The Israeli government has restricted the list of countries to which local security firms are allowed to sell surveillance and offensive hacking tools by almost two-thirds, cutting the official cyber export list from 102 to 37 entries. From a report: The new list, obtained by Israeli business newspaper Calcalist earlier today, only includes countries with proven democracies, such as those from Europe and the Five Eyes coalition: Australia, Austria, Belgium, Bulgaria, Canada, Croatia, Cyprus, Czech Republic, Denmark, Estonia, Finland, France, Germany, Greece, Iceland, India, Ireland, Italy, Japan, Latvia, Liechtenstein, Lithuania, Luxembourg, Malta, New Zealand, Norway, Portugal, Romania, Slovakia, Slovenia, South Korea, Spain, Sweden, Switzerland, the Netherlands, the UK, and the US.

The list noticeably removes autocratic regimes, to which Israeli companies have often supplied surveillance tools. Spyware developed by Israeli companies like Candiru and the NSO Group has been linked in recent years to human rights abuses in tens of countries, with the tools being used by the local governments to spy on reporters, activists, dissidents, and political rivals.

Free Occupied Palestine.

By ikhider • Score: 3, Insightful • Thread
Yet Israel continues to illegally seize Palestinian land and imprison/execute men, women and children at will. No justice, no peace.

Proven Democracy?

By aerogems • Score: 3 • Thread

Doesn't that rule out the US? I'd say after Trump was elected, but definitely after the 2020 election where there were multiple concerted efforts to overturn the results and then there have been multiple ongoing efforts to undermine/infiltrate/co-opt key positions ahead of the next round of elections.

India doesn't seem like it belongs on the list either for the same basic reasons. Just s/Trump/Modi/

Re:Free Occupied Palestine.

By aerogems • Score: 4, Insightful • Thread

There's a big difference between expressing a negative opinion of Israeli government policies and being anti-Israel, which is of course a thinly veiled way of calling someone an anti-Semite. Stop projecting your own insecurities and prejudices onto others.

Re:Free Occupied Palestine.

By ikhider • Score: 4, Informative • Thread
Israel has nothing to do with Judaism, it is a Euro-Sparta state used to keep the Arabs in line and the sole nuclear power in the region with over 300 weapons last count. Only Caucasian Europeans who call themselves 'Jews' (hardly) have rights while others are second class citizens. The Palestinians were forced out at bomb and gun point and many Europeans under Nazi occupation then turned around and used the same oppressive techniques on Palestinians. Look up this fellow: Since inception, Israel is one crime against humanity after another and it will not stop. Israel is a major reason behind the radicalization of surrounding states.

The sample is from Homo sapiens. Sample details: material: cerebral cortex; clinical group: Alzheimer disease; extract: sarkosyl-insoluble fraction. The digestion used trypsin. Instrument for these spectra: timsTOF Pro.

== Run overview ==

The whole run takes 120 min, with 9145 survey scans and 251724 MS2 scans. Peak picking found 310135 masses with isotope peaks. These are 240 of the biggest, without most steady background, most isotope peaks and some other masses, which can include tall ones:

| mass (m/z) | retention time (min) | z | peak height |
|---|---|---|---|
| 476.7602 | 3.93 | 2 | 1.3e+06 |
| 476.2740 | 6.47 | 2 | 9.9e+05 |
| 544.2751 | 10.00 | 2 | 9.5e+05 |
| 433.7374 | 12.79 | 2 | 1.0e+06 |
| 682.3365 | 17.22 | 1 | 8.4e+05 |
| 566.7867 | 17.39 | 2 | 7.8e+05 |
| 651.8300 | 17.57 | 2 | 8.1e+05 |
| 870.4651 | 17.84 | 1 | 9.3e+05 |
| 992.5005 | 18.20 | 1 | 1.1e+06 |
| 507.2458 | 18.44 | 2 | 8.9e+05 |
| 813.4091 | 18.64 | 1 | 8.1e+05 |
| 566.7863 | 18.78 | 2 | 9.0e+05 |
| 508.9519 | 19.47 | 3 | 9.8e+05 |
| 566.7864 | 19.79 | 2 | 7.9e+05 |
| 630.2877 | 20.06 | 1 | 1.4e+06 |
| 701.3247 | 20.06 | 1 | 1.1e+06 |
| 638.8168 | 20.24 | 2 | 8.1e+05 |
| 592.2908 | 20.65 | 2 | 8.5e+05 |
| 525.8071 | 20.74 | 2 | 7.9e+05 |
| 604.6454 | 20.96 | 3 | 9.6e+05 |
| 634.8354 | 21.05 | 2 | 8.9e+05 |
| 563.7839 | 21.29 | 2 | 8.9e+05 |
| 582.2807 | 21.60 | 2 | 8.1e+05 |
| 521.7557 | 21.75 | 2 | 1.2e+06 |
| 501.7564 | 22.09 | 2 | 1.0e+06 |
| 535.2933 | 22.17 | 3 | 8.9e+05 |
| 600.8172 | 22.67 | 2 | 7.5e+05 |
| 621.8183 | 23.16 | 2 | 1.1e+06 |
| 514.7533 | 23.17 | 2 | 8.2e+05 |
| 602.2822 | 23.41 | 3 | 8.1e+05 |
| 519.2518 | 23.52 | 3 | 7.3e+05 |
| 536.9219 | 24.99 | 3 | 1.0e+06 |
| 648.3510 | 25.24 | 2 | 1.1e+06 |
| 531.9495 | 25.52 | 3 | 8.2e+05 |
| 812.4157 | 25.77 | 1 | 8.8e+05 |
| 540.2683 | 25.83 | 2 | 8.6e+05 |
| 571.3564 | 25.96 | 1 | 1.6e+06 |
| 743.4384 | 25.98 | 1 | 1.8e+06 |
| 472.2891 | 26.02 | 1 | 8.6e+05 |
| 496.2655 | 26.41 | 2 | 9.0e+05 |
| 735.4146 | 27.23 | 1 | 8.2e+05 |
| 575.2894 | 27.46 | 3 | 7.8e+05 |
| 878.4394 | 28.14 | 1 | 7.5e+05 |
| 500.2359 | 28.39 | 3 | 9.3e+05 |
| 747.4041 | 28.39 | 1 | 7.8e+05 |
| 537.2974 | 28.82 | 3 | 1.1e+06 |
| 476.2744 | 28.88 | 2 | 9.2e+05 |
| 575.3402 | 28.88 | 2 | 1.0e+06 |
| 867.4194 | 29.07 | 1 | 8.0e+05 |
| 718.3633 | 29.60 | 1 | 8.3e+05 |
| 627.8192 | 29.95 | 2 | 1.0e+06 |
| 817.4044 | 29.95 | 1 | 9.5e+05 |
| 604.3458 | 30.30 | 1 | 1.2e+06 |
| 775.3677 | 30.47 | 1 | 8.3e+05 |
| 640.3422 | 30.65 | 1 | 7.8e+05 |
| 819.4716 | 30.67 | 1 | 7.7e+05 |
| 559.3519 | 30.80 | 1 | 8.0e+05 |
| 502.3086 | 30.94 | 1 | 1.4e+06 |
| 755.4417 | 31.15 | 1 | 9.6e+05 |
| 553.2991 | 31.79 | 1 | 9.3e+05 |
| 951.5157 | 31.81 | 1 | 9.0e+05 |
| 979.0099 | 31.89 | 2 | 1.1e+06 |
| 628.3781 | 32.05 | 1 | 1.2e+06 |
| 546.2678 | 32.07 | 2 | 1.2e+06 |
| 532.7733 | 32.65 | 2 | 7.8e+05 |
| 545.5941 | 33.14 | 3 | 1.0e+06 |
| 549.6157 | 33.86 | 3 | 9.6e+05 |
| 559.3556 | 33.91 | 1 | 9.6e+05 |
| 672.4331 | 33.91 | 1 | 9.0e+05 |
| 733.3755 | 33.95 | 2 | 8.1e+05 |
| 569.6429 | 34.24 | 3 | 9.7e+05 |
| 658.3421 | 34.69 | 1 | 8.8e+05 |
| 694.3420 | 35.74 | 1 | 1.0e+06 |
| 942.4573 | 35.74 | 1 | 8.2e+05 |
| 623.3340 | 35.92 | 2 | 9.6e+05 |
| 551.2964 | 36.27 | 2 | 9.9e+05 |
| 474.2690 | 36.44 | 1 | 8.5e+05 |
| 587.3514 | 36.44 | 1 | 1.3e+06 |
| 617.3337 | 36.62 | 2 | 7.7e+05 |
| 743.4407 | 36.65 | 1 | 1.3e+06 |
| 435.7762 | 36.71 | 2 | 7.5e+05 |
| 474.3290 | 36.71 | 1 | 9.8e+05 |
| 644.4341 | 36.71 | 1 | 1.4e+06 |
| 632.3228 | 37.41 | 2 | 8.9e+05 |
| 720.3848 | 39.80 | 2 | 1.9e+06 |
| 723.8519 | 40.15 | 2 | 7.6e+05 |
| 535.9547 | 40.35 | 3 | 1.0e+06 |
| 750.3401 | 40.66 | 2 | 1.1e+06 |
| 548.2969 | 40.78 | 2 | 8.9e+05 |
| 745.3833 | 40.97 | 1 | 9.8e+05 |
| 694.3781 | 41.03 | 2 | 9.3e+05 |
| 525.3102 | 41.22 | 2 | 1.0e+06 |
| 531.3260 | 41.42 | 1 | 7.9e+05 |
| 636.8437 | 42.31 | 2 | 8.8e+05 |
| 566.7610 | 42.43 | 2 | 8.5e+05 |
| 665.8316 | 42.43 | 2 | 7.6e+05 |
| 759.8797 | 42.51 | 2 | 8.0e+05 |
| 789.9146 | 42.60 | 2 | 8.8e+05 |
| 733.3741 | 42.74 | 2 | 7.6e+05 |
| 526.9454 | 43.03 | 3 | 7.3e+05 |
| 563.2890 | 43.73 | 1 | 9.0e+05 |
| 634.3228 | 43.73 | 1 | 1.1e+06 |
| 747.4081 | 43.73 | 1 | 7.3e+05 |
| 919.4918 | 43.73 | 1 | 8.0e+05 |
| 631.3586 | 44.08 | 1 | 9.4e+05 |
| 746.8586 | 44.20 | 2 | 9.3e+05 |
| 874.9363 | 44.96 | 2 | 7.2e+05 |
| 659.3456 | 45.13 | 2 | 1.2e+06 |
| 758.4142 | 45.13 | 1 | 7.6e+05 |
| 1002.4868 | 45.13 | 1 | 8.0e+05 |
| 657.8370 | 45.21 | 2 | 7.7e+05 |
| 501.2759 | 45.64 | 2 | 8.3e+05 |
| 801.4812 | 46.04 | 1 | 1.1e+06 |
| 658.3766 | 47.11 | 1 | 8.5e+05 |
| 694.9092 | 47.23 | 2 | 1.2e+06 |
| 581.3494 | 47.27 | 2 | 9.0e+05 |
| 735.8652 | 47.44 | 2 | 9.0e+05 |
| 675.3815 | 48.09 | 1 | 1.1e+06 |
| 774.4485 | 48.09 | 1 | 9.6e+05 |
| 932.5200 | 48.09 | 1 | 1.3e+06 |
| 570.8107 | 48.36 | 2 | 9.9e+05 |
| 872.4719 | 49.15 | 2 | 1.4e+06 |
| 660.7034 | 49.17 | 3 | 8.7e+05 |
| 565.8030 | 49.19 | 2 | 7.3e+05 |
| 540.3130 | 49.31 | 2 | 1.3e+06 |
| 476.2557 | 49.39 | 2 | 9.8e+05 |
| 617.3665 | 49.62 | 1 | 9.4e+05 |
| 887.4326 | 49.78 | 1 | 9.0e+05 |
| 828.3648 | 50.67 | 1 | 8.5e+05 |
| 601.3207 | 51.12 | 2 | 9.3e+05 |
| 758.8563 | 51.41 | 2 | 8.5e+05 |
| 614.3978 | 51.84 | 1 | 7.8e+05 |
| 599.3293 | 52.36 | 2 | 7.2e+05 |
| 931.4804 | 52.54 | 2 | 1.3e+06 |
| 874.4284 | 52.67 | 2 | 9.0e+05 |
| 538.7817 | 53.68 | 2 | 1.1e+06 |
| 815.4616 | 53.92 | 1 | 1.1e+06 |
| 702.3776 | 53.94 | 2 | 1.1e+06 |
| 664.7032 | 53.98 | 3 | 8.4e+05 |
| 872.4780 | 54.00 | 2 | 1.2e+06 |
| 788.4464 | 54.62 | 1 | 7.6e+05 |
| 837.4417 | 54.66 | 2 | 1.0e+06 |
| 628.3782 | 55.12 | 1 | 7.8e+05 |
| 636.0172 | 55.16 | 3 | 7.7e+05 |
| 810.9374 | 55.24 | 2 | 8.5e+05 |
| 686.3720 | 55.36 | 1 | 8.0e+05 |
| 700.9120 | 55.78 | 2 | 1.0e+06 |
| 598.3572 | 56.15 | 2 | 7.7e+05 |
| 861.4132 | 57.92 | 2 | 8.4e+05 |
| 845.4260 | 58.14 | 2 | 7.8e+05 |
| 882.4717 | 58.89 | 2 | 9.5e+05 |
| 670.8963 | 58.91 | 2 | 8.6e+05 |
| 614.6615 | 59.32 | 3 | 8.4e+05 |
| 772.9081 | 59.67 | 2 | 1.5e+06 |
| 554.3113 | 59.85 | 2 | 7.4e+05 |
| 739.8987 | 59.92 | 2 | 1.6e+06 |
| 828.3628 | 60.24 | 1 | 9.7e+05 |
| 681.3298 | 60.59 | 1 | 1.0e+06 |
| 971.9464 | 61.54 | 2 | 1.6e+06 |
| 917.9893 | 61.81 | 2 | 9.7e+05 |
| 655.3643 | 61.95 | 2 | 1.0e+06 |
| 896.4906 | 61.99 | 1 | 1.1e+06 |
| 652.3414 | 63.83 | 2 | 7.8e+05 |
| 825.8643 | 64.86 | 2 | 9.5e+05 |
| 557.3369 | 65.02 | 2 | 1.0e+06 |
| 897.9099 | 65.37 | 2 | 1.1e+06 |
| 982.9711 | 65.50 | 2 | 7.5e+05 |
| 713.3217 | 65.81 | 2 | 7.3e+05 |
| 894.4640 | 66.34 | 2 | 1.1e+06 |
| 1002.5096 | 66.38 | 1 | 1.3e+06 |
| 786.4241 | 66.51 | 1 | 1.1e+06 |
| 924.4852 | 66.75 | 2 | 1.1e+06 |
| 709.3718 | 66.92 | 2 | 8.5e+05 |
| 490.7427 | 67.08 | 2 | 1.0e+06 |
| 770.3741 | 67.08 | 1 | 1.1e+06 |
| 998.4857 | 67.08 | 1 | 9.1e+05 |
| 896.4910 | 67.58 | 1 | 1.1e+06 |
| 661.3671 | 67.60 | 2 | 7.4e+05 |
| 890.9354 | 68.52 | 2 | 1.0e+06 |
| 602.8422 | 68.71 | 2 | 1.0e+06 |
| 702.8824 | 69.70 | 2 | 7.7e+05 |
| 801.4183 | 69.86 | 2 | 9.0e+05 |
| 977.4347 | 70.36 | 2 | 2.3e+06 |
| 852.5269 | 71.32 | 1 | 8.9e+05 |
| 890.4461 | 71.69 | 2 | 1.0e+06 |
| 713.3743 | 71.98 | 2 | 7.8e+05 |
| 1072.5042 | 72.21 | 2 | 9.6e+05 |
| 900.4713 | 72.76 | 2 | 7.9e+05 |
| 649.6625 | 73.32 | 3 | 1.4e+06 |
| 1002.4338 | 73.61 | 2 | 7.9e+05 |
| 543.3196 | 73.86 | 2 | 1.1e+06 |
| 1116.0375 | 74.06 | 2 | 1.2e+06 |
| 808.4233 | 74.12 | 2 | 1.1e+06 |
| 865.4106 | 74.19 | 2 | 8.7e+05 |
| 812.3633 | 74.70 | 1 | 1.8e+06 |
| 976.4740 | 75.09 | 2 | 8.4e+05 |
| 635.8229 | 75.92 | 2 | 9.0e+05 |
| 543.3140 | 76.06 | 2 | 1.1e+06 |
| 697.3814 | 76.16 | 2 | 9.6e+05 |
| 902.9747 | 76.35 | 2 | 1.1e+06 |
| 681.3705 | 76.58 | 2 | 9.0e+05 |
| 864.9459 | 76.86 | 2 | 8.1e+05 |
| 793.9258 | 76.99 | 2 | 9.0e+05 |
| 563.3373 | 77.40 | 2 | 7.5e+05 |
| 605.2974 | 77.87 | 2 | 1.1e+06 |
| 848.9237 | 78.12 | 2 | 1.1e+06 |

India is in. Pakistan and China out

By 140Mandak262Jamuna • Score: 3 • Thread
Very good start.

Roblox Sues YouTuber For $1.6 Million Over Terrorizing Kids Platform

Posted by msmashView on SlashDotShareable Link
Roblox is taking notorious YouTuber Benjamin "Ruben Sim" Simon to court over his alleged attacks on the gaming social media platform and its young fans. A lawsuit filed in California court on Tuesday wants the longtime banned player to pay $1.6 million in damages and stop harassing Roblox employees and players. From a report: First reported by Polygon, the lawsuit contains a number of allegations against Simon, who has been making and profiting from Roblox videos since 2010. Those videos run the gamut, featuring him doing everything from sexually harassing players he encounters in the game to making public "terrorist threats" against the company during its annual convention. According to Roblox, this led the company to have to temporarily shut down its Roblox Developers Conference in San Francisco last month after Simon reportedly posted about police searching for "Islamic Extremists" at the event. The company claims this cost it $50,000 to investigate the false reports.

Re: If he really did such things

By klipclop • Score: 4 • Thread
I'm surprised he's still on YouTube if he's doing that kind of stuff.

Re:Freedom of Speech!

By UnknownSoldier • Score: 5, Insightful • Thread

Freedom of speech doesn't imply you are free of the consequences.